From: Jim Schultz
These are some questions and answers that I have come up with about healthcare. A friend of mine pays about $1,000 a month for healthcare for him and his wife. Their deductible is around $500 a year. What do they get for $12,000 a year? They get to pay salaries and bonuses to executives on Wall Street. Also they pay profits to shareholders that have invested in their insurance company. So they get what is left over for their healthcare after the shareholders on Wall Street take their profits.
Do our politicians have shares in insurance companies? And, if so, could that be a conflict of interest? Policyholders pay in at the bottom and shareholders take out from the top. This is like putting a chicken coop next to a fox den.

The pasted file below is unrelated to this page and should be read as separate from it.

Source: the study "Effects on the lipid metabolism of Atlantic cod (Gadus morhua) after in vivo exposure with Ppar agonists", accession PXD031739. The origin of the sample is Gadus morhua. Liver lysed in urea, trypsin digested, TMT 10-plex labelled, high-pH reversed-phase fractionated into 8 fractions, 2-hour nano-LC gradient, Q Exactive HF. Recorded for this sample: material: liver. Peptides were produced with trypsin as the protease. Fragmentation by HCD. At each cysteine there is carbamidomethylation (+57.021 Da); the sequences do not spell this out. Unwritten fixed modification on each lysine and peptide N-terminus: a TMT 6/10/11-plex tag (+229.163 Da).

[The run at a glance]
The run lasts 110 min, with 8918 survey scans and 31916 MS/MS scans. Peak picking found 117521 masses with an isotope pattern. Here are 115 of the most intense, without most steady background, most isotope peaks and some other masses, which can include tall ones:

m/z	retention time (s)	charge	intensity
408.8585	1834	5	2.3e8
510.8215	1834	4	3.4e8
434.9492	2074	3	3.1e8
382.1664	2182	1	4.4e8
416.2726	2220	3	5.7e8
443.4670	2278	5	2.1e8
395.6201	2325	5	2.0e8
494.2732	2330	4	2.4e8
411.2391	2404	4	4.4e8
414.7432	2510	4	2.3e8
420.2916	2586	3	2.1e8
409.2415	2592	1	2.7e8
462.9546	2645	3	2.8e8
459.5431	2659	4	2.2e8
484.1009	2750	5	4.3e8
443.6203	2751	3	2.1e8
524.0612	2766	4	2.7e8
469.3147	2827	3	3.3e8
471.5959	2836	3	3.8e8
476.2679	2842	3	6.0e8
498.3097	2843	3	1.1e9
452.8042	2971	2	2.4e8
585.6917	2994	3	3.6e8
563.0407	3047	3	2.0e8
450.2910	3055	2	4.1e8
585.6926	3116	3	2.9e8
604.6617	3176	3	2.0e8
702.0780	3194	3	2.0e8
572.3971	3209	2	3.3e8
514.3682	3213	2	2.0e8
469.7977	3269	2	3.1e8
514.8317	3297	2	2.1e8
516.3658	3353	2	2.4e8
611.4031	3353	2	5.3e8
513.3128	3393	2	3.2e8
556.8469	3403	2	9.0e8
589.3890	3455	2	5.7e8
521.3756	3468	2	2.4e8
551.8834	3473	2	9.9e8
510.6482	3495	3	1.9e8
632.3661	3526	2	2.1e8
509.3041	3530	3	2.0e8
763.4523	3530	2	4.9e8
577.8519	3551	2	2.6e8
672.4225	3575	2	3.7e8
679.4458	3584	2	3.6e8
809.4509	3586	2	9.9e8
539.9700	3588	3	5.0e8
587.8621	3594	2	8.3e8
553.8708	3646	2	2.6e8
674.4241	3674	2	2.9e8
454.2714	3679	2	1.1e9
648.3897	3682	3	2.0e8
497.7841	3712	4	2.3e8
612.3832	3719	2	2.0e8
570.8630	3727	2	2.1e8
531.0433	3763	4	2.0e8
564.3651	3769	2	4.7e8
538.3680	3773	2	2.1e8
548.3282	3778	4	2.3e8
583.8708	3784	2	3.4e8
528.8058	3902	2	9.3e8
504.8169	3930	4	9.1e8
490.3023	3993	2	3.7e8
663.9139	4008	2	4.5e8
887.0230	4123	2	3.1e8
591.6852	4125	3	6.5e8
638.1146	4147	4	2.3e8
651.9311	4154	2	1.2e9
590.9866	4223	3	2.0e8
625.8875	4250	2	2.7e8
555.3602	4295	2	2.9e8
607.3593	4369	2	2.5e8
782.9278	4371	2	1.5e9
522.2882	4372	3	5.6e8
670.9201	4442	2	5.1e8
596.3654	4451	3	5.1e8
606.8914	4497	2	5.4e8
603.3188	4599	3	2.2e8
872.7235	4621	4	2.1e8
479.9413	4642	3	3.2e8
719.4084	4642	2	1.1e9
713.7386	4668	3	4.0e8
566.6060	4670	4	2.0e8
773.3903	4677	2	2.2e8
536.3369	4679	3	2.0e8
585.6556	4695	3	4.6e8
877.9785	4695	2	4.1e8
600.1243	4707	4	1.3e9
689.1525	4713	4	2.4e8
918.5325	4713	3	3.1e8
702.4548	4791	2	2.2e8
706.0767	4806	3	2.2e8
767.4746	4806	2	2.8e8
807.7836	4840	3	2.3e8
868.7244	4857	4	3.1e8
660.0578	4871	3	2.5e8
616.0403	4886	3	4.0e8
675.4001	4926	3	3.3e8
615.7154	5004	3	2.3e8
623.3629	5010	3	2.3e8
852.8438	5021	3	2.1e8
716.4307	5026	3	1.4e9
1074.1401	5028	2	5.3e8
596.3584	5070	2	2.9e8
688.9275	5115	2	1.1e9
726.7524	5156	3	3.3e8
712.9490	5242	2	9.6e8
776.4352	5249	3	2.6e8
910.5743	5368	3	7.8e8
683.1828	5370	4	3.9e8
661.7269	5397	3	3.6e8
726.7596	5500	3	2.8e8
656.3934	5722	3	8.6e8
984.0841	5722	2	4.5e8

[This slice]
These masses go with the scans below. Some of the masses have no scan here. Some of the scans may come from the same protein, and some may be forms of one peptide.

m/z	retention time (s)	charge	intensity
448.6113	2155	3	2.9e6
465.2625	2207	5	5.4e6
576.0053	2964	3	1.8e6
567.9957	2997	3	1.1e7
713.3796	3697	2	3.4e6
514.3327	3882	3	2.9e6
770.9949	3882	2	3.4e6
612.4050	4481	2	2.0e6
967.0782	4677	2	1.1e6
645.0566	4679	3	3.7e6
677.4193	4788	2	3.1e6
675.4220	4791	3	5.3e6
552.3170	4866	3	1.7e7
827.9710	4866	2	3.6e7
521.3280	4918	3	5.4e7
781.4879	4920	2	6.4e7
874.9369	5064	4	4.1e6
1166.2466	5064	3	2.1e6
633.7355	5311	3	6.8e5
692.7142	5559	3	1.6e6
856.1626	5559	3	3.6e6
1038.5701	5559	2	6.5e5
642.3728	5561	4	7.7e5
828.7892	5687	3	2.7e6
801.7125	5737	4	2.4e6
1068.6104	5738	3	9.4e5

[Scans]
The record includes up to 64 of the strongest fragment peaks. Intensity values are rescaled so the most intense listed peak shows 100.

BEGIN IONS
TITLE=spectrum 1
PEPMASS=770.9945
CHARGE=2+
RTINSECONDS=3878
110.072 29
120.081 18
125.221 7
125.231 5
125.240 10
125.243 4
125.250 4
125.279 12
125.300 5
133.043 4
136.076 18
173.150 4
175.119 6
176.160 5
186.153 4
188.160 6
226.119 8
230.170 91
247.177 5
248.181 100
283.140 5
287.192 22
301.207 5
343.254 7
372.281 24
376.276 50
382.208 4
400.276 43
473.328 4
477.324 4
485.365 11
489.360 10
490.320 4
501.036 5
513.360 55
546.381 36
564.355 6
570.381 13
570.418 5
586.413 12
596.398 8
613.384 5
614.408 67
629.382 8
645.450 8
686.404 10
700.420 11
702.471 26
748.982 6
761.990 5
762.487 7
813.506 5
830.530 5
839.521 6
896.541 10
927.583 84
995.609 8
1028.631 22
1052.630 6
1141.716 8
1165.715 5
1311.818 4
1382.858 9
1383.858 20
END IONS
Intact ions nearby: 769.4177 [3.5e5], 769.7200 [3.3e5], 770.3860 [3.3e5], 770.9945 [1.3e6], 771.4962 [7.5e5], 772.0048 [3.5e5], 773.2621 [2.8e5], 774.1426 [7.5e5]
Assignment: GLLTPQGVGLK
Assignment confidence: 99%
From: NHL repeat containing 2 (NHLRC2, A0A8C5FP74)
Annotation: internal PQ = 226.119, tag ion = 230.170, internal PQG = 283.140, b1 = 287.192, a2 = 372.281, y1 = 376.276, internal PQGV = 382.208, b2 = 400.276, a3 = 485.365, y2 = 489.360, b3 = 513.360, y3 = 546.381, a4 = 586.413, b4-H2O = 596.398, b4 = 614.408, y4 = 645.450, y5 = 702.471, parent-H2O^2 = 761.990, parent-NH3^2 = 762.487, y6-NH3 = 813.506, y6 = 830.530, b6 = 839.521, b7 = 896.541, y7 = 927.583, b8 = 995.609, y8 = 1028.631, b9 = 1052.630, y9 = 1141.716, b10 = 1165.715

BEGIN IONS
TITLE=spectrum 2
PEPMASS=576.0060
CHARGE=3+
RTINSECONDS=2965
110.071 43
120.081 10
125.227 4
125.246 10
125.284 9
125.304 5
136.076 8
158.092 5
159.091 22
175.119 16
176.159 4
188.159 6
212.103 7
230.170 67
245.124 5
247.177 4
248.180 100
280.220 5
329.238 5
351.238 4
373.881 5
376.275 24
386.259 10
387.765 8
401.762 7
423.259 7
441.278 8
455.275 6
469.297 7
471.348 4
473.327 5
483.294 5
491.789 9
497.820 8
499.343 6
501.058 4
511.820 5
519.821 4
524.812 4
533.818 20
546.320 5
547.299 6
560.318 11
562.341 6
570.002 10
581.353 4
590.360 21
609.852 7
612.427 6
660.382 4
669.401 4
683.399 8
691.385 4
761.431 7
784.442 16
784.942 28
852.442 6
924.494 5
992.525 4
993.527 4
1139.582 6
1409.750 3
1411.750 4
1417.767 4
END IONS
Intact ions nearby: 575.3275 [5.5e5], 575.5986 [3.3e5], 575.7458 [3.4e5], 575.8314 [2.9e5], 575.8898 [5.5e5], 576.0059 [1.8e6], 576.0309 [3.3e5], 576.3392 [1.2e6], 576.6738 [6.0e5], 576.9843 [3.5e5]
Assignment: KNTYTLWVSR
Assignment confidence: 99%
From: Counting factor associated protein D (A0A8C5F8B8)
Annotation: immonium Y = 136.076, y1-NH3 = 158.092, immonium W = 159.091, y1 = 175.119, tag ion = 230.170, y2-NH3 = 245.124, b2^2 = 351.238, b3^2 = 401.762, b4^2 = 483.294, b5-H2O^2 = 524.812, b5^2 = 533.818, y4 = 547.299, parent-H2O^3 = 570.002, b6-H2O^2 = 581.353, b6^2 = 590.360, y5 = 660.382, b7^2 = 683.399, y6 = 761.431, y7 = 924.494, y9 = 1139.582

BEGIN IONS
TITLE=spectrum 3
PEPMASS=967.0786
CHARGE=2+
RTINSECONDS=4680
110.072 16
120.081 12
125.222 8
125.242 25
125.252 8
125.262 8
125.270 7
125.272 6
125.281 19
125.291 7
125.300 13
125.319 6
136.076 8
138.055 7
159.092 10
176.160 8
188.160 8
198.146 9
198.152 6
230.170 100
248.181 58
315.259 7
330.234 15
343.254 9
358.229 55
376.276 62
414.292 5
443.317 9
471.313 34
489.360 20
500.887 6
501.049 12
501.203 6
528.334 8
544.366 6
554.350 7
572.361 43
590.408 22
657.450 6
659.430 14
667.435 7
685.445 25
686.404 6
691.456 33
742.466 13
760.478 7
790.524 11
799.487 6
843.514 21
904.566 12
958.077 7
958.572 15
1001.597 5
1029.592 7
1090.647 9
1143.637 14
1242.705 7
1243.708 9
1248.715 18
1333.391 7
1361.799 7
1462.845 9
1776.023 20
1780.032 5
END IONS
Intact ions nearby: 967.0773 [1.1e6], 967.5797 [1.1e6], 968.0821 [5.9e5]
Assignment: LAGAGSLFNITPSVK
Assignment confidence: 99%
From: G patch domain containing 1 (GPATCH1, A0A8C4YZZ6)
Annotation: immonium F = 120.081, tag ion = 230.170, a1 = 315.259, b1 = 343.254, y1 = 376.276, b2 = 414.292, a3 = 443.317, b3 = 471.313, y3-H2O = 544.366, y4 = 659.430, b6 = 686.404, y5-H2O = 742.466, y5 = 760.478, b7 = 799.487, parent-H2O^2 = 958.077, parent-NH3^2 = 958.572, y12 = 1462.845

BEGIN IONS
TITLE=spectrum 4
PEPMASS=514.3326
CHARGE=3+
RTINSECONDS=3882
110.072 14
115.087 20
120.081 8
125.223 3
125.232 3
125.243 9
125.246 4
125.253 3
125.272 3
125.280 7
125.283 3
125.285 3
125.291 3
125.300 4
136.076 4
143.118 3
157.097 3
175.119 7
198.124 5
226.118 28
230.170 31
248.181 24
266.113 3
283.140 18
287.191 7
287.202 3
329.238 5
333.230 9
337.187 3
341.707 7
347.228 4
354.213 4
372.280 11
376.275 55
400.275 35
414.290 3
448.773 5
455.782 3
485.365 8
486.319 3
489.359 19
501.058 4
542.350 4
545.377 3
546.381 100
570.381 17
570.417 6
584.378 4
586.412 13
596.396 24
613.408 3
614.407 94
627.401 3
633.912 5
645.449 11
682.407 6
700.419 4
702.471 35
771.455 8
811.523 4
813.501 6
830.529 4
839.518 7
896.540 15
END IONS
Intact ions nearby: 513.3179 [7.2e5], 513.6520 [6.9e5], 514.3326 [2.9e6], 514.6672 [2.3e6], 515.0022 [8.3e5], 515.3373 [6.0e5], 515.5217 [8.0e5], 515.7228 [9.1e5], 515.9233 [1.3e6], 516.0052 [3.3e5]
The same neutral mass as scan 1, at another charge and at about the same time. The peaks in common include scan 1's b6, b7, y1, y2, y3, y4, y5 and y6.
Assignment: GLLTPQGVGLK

If Minnesota would start an insurance cooperative for the people of our state, there would be no shareholders at the top on Wall Street. Only the people that pay into cooperative insurance would be the shareholders. That would keep Wall Street out of our pockets, and cooperative health care could pay dividends to their policyholders. Health insurance companies have never paid dividends to their policyholders, because their shareholders need the money so much more than their policyholders.
Minnesota could be a leader for the rest of the country in this endeavor.